Various Artists – Singles and EPs

Finger-picked arpeggios fall with the regularity and impersonal melancholy of rain, offset by a vocal delivery that is hesitant not in its phrasing, but in its timbre. The sound of this four-song EP is intimate, extremely close to the listener’s ear, and it is formed from the kind of performative gestures in which the proximity of the musician is most pronounced: this is sound as embodiment, its aesthetics rooted in an erotic of human frailty. Lyrically and melodically it is concerned with the concrete, with particulars, but it is an idea of the concrete that is as ephemeral as smoke and as fragile as eggshells – Calming River’s voice

Various Artists – Album Roundup

This album, originally released in 1989, was for a long time the definitive answer to the question ‘what do Thinking Plague sound like?’ It was ten years before In Extremis presented a new line-up and a changing sound to the record-buying public (sans legendary founder-member Bob Drake) – and let’s face it, bands as daring and un-commercial as this tend to communicate with their audience more by the medium of recordings than by live performance. Cuneiform Records, with whom Thinking Plague have been since that follow-up, characterise this album as the band’s ‘stylistic coming of age’, and that certainly seems a fair …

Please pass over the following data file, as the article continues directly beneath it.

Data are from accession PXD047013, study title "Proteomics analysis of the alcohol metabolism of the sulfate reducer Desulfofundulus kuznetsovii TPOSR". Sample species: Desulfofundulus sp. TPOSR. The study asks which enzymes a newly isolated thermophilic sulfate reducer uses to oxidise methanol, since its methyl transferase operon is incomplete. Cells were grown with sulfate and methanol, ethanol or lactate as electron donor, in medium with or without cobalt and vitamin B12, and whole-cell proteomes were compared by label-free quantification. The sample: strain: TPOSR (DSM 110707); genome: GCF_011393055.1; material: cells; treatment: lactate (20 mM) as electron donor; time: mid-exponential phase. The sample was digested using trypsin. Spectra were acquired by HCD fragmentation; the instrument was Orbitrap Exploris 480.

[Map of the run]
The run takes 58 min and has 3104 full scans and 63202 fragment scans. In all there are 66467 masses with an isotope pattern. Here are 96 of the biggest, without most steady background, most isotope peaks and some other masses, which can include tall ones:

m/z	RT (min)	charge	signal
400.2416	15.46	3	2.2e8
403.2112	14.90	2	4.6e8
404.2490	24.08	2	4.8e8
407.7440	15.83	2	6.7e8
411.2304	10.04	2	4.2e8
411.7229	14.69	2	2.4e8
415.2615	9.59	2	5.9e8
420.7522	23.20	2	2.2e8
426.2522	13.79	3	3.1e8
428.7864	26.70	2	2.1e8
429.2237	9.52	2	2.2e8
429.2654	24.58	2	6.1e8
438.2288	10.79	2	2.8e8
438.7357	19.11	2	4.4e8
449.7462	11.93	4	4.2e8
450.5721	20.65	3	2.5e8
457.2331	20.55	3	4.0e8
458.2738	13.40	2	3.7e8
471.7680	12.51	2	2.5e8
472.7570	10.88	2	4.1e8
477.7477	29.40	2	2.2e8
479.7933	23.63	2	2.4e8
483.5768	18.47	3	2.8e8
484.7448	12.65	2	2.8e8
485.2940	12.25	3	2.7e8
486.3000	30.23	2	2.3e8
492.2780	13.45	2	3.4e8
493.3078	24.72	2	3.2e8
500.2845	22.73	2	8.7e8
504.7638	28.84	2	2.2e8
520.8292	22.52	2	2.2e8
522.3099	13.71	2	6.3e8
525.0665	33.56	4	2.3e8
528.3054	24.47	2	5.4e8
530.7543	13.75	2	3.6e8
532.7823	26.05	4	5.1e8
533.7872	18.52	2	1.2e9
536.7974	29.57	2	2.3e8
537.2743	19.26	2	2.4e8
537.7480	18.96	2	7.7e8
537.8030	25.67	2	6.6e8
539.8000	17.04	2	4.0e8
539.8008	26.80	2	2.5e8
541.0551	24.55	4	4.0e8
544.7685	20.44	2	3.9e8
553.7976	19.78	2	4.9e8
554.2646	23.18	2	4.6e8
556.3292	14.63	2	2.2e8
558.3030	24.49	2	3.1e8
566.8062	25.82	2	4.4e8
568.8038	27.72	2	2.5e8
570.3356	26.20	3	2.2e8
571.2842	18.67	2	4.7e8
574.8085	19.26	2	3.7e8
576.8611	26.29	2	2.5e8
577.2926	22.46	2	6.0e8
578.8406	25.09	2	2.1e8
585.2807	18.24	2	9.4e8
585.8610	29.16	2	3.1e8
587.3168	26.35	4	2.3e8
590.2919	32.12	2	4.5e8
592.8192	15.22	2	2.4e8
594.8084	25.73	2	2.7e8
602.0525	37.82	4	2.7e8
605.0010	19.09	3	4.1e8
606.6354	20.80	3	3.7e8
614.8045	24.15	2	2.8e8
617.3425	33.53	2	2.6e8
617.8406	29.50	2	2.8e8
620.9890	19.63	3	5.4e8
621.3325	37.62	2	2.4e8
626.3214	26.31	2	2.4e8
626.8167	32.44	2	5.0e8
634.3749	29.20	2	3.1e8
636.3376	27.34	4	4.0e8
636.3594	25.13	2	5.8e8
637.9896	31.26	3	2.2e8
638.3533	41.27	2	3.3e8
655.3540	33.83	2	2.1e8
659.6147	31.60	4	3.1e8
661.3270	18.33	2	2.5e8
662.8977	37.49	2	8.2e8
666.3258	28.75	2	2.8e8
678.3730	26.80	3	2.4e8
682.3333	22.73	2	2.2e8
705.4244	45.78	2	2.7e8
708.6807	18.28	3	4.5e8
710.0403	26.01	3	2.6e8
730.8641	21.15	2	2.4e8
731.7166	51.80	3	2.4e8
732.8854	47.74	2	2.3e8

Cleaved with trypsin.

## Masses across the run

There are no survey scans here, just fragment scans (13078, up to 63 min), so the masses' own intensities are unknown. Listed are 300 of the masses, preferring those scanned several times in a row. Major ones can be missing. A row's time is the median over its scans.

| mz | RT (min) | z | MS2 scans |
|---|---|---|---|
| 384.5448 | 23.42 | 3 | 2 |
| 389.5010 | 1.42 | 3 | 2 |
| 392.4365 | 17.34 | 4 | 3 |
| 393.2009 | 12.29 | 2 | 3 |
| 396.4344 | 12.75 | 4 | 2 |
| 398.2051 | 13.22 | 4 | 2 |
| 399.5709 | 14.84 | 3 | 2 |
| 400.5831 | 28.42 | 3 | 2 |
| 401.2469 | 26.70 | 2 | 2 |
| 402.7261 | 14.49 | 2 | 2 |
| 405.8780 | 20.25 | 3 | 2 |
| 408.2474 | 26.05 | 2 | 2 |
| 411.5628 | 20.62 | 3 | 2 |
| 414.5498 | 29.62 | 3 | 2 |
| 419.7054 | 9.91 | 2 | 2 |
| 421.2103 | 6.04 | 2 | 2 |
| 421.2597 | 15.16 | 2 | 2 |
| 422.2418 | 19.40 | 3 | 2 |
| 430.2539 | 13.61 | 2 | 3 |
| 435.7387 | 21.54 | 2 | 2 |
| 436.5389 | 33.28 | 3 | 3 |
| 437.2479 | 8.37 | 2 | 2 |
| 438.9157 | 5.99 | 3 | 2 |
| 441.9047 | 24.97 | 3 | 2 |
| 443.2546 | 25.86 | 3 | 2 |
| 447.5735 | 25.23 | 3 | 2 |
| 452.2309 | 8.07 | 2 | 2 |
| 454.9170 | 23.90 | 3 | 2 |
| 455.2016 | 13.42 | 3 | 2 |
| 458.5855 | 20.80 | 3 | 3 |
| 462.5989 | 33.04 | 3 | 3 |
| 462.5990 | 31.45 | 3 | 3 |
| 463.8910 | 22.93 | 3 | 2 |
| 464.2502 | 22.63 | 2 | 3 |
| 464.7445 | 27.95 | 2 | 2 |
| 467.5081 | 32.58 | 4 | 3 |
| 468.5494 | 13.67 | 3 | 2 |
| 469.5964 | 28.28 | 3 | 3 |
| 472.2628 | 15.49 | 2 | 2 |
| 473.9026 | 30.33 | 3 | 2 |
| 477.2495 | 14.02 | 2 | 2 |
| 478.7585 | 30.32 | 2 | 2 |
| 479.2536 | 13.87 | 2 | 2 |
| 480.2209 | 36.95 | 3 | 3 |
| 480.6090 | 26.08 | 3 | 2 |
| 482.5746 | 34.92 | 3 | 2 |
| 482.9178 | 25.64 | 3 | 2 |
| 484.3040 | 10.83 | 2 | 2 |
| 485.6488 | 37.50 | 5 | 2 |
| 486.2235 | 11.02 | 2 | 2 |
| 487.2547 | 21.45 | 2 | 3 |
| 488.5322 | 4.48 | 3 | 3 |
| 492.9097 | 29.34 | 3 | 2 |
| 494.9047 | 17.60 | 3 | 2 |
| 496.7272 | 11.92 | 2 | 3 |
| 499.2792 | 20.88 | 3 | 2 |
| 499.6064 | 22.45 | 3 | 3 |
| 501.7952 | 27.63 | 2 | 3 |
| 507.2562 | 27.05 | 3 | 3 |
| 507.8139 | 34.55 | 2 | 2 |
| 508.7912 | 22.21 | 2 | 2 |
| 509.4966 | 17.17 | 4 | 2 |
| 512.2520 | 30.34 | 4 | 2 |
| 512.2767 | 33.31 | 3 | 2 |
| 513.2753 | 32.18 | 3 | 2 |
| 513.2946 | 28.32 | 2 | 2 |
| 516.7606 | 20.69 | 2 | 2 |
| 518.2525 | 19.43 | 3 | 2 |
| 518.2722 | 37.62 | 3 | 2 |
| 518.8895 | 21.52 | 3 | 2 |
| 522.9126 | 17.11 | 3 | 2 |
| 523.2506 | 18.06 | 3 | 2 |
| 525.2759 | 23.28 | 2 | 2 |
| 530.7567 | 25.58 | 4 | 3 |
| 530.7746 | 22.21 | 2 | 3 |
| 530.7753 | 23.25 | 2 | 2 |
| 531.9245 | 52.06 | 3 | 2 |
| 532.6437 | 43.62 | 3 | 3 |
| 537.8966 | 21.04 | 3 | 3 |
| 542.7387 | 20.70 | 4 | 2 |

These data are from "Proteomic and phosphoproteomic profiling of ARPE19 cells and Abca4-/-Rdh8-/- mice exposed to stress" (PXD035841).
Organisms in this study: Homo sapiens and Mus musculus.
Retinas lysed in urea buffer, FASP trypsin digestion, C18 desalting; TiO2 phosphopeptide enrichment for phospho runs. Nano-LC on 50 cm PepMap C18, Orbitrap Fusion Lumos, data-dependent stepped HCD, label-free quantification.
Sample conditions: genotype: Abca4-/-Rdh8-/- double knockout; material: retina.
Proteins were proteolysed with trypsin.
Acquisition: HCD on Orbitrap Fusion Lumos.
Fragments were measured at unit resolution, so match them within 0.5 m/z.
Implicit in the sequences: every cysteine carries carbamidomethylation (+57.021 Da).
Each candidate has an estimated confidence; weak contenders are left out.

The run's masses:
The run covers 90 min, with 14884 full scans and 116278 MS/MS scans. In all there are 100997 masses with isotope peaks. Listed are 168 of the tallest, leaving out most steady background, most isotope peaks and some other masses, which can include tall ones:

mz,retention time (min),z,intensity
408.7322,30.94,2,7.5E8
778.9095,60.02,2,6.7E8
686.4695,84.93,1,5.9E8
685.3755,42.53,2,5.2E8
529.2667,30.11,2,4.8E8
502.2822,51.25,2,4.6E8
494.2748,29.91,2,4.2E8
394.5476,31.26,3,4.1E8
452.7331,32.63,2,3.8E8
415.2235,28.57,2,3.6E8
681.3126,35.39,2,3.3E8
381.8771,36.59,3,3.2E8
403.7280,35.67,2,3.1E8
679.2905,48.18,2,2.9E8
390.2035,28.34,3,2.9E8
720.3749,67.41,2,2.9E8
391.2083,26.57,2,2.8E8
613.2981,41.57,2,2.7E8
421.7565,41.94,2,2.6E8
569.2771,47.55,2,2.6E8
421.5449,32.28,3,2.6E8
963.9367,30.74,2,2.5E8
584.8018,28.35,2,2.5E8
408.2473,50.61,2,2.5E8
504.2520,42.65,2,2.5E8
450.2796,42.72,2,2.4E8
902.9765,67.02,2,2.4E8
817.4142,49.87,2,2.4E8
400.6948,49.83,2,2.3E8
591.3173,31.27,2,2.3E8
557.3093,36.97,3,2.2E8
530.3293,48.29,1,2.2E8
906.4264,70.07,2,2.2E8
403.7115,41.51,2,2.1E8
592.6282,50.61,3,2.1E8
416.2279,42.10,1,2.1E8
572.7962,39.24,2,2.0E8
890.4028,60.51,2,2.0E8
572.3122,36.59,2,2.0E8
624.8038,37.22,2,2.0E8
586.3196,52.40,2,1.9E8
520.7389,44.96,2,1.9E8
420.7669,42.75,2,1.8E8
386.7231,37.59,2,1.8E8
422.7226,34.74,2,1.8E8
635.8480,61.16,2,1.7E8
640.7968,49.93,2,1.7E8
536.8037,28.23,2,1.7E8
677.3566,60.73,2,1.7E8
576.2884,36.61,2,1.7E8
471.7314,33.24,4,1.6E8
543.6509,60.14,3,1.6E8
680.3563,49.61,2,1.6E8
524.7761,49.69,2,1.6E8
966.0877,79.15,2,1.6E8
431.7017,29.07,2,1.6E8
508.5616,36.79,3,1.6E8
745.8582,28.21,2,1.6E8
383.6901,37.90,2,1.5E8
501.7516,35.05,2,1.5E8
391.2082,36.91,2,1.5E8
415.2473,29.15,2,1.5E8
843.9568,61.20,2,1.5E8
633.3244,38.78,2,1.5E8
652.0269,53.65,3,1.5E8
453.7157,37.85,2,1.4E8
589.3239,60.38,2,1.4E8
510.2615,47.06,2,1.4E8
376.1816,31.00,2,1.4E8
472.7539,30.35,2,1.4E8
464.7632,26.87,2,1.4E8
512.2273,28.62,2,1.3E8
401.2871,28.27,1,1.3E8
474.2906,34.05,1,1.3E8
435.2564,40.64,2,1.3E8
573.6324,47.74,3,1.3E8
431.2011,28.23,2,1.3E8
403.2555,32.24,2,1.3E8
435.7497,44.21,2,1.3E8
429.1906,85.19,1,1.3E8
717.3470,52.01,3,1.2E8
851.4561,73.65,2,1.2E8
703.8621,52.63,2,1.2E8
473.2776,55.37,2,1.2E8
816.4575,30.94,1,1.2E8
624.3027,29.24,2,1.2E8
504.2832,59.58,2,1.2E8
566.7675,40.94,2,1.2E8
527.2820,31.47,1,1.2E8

Various Artists – Album Roundup

Abject and lonesome mid-fi folk, that drifts across the field of consciousness like a progession of washed-out, dusty photographs, before it becomes quite heavy and ominous towards the end of the album, and finishes with an unlikely cover of ‘Twerk’. One of Uhlich’s Bandcamp tags is ‘devotional’, and there is a sense of outsider ritual about this music, as though a set of the personal habits that make an individual were reified as doctrine: the songs are about something, certainly, but it feels like Uhlich is singing meaning to himself as much as he is singing meanings to us. Songs unfold at a steady pace, with static or slow …

Various Artists – Singles and EPs

Richard Wileman seems to be going through a particularly fertile patch of late, putting out releases somewhat faster than I can write about them (and the day he puts out something I don’t write about will be a long time coming). After the vigorous collaborative chops-fest (I simplify unfairly) of Strange Relations comes this short programmatic piece depicting the eventual collision of the Milky Way and Andromeda galaxies. Wileman predicts a cooler, calmer and altogether more pastoral event than sprang immediately to my thoughts, although the vast and oblique affective compass of his alternately gelid and cosy …